Without doubt there will be found some to hold up to derision the bargain concluded between these two friends in the fashion which I have just described -- men who set greater store on their friendship than on their common honour. Nevertheless, I suspect that in the sight of those who may come after us (if Heaven should not in the meantime work vast changes), this aforesaid honour, which today is held in high esteem and lauded by virtuous folk alone, will come to such a pass that, overwhelmed with universal contempt, it will not only be held a thing of no account, but will even be chased to the uttermost parts of the earth into a perpetual exile. However, this is an affair which I will leave to posterity, merely saying that if two other noble companions, concerning whom I am minded to write, had, while commending their loves to a certain gentle maiden, taken as an example compact made between these two clownish country fellows, there would have not ensued such grevious strife, nor would so many people have died thereby, which things you shall hear of in the story I will now gladly relate to you.

The End of the Thirty-sixth Novel.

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Thelema Lodge Events Calendar for February 2003 e.v.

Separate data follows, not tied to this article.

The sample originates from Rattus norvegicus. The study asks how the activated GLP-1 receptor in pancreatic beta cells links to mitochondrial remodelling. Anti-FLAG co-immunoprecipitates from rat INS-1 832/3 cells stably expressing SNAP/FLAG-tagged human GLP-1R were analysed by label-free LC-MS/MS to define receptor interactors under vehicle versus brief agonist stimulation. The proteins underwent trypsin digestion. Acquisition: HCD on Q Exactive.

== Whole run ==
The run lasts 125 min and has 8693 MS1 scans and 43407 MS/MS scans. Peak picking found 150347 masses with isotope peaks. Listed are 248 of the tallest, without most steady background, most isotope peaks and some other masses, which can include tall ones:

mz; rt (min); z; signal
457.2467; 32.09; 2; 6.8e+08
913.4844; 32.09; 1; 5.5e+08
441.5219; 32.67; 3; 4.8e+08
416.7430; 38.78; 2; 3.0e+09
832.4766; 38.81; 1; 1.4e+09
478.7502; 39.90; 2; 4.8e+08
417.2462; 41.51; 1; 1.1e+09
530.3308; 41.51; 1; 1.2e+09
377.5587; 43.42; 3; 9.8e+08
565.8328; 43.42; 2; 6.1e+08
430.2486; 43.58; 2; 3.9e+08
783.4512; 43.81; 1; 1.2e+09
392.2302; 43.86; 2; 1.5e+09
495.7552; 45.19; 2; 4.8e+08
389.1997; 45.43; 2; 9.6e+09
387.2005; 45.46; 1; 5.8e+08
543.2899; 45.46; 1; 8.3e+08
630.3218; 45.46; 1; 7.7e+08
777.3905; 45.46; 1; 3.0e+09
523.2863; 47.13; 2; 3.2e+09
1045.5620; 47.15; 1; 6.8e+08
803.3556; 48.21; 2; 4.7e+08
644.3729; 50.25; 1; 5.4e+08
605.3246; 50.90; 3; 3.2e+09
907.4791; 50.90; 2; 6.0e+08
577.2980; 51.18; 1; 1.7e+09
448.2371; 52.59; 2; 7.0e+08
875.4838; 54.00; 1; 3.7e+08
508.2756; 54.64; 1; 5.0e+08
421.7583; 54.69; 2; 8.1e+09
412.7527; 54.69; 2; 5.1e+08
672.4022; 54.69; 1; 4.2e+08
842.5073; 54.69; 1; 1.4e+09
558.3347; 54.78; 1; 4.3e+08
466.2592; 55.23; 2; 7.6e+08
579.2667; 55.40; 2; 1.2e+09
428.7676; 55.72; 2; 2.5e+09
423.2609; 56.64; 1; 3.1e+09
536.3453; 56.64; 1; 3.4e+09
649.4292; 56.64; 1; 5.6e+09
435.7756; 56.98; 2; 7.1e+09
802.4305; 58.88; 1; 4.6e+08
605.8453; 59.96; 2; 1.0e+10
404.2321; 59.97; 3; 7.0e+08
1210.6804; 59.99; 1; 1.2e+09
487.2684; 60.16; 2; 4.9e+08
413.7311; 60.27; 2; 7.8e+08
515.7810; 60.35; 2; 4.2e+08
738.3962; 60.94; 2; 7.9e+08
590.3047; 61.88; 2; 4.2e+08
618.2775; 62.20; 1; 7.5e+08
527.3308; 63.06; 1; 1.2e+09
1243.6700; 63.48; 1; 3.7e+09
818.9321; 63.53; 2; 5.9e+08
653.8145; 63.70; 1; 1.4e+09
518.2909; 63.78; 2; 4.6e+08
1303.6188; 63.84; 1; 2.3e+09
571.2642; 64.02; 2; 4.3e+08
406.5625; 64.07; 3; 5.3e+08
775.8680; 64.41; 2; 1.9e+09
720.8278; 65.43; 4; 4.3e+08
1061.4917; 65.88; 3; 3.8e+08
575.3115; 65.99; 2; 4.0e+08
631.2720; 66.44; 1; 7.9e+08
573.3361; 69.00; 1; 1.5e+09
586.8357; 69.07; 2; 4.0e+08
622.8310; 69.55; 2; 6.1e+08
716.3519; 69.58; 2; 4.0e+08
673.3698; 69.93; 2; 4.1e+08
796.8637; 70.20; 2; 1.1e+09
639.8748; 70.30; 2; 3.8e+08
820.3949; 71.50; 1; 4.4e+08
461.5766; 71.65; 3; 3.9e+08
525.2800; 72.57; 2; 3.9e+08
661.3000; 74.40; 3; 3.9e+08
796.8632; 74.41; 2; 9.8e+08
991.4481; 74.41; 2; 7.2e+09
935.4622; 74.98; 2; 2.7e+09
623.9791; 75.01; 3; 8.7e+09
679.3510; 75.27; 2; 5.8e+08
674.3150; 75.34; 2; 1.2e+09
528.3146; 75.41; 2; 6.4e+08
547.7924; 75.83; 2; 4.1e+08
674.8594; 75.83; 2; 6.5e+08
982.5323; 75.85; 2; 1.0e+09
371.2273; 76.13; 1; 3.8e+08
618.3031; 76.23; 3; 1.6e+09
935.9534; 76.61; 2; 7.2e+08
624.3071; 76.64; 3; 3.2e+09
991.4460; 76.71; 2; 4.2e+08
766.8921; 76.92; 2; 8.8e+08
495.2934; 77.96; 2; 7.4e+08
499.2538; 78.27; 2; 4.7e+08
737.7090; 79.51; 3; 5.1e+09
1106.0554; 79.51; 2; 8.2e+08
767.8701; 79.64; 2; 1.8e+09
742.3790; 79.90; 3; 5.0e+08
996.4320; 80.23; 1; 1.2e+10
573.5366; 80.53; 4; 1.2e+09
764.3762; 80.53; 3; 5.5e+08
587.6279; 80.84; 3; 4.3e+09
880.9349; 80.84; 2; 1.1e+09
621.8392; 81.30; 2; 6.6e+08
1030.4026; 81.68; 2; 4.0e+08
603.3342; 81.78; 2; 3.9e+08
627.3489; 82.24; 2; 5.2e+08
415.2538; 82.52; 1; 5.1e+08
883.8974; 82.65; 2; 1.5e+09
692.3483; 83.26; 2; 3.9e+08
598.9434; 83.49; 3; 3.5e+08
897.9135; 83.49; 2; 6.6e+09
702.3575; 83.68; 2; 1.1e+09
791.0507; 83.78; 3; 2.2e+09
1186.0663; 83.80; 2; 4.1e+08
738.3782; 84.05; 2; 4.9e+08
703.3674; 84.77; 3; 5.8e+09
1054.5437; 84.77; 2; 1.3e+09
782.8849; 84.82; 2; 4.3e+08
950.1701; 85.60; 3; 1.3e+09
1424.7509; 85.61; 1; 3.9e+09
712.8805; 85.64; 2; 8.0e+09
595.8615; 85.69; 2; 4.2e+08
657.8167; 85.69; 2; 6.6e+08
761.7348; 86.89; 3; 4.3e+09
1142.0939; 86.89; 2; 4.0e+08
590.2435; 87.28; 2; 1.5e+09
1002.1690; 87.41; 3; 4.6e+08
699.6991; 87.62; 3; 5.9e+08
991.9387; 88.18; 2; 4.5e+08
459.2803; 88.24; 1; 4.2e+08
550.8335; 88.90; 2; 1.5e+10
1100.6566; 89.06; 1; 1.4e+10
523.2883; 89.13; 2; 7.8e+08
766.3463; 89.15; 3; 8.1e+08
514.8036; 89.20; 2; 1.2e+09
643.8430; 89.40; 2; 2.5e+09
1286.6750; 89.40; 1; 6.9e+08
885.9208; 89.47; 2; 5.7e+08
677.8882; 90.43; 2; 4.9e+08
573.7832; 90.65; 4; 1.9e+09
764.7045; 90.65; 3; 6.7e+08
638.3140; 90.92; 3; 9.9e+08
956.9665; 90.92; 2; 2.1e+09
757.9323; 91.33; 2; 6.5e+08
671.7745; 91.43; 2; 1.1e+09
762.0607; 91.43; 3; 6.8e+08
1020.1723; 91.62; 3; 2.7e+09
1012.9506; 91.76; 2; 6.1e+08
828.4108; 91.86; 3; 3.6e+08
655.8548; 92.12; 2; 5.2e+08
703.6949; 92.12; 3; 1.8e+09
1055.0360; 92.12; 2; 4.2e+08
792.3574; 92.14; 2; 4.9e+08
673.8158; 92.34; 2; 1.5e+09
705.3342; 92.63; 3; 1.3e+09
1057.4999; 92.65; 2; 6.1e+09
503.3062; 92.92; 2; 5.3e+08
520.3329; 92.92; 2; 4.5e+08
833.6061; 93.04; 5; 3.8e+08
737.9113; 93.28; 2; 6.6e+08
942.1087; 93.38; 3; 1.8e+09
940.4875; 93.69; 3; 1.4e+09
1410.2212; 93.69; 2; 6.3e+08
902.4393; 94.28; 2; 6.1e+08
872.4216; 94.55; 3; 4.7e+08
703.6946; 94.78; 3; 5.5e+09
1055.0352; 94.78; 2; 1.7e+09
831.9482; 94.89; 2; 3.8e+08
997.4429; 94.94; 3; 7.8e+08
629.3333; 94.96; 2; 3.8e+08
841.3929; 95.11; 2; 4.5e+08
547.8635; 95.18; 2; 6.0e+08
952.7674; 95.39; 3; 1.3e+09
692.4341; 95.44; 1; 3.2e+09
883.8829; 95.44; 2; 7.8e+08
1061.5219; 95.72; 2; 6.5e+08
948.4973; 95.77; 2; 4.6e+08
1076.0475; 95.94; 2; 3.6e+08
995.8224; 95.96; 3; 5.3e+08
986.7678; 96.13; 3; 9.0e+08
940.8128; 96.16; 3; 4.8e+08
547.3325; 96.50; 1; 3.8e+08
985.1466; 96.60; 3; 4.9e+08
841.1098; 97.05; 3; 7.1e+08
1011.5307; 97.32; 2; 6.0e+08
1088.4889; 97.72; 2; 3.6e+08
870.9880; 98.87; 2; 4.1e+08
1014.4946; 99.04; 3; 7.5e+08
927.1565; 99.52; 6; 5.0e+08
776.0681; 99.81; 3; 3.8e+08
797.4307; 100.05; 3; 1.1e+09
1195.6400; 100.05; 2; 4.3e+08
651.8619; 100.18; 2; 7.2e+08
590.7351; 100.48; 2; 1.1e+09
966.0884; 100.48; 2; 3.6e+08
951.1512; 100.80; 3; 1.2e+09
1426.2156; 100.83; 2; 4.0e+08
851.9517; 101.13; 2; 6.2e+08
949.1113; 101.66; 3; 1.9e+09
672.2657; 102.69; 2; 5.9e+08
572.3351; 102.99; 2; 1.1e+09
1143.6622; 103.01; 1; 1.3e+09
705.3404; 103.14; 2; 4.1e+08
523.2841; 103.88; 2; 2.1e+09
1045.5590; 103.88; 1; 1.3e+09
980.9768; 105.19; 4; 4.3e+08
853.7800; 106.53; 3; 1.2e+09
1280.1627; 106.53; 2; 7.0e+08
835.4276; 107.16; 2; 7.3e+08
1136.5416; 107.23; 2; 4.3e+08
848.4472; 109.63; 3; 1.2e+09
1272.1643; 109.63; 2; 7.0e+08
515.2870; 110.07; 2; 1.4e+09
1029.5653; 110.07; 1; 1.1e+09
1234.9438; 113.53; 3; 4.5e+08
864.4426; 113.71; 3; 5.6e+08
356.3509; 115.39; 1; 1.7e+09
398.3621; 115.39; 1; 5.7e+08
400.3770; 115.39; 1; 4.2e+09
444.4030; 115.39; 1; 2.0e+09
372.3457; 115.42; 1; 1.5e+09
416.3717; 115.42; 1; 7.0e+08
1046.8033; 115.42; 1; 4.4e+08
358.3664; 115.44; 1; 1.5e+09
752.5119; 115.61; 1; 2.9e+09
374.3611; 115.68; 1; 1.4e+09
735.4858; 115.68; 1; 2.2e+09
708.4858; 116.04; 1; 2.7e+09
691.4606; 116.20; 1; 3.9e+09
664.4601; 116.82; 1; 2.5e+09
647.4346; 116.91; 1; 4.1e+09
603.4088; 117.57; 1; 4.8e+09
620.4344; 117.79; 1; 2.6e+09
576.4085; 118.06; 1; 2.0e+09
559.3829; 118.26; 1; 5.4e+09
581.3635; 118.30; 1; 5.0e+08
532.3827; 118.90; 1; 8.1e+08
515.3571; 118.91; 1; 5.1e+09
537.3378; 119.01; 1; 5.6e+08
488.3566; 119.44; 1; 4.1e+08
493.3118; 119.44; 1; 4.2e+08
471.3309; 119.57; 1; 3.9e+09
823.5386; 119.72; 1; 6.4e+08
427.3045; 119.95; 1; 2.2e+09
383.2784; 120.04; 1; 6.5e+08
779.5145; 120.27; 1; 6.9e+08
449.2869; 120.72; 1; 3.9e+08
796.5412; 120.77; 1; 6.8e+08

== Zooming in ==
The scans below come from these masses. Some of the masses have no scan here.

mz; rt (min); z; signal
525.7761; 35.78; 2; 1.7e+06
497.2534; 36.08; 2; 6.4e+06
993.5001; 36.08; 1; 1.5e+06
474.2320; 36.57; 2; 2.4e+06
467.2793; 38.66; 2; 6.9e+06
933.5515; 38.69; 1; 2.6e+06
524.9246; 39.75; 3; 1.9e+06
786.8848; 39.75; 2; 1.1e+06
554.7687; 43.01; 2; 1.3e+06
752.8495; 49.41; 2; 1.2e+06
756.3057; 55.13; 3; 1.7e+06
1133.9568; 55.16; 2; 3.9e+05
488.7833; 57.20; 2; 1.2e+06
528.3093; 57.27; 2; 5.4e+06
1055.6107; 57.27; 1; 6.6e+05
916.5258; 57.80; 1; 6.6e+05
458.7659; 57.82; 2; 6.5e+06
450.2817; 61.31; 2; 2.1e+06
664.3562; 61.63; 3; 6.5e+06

2/1/03Midwinter Enochian ritual with
Michael. 7PM at Horus Temple
(510) 652-3171Thelema Ldg.
2/1/03Chinese New Year of the Goat
2/2/03Golden Topaz ritual 11:11AM(510) 652-3171Thelema Ldg.
2/2/03Pentagram seminar with Br. Matt
4:18 PM
(510) 652-3171Thelema Ldg.
2/2/03Gnostic Mass 7:30PM Horus Temple(510) 652-3171Thelema Ldg.
2/3/03Feast of Brigid (at 10PM)
Candlemas ritual at Grace North
Church with Leigh-Ann at 8:30PM
2/5/03Heptarchia Mystica, Enochian
with Charles 8PM in the library
(510) 652-3171Thelema Ldg.
2/7/03Mid-winter picnic for BRIGID
Sibley Park in the Oakland hills
at noontime
2/9/03Gnostic Mass 7:30PM Horus Temple(510) 652-3171Thelema Ldg.
2/11/03The Rite of the Conch 8:00PM
at Horus Temple. Potluck after.
(510) 652-3171Thelema Ldg.
2/12/03Magical forum 8PM: "Understanding is
Transcendent" a philosophical
enquiry with Nathan in the library
(510) 652-3171Thelema Ldg.
2/14/03Feast of Saint Valentine
2/16/03Gnostic Mass 7:30PM Horus Temple(510) 652-3171Thelema Ldg.
2/17/03Section II reading group with
Caitlin: Masuccio's Novellino
(Italian stories) 8PM in the library
(510) 652-3171Thelema Ldg.
2/19/03Heptarchia Mystica, Enochian
with Charles 8PM in the library
(510) 652-3171Thelema Ldg.
2/21/03Pathworking with Paul. 8PM
in Horus Temple
(510) 652-3171Thelema Ldg.
2/23/03Forum on EGC Baptism 4:18PM(510) 652-3171Thelema Ldg.
2/23/03Gnostic Mass 7:30PM Horus Temple(510) 652-3171Thelema Ldg.

The viewpoints and opinions expressed herein are the responsibility of the contributing authors and do not necessarily reflect the position of OTO or its officers.

Thelema Lodge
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Phone: (510) 652-3171 (for events info and contact to Lodge)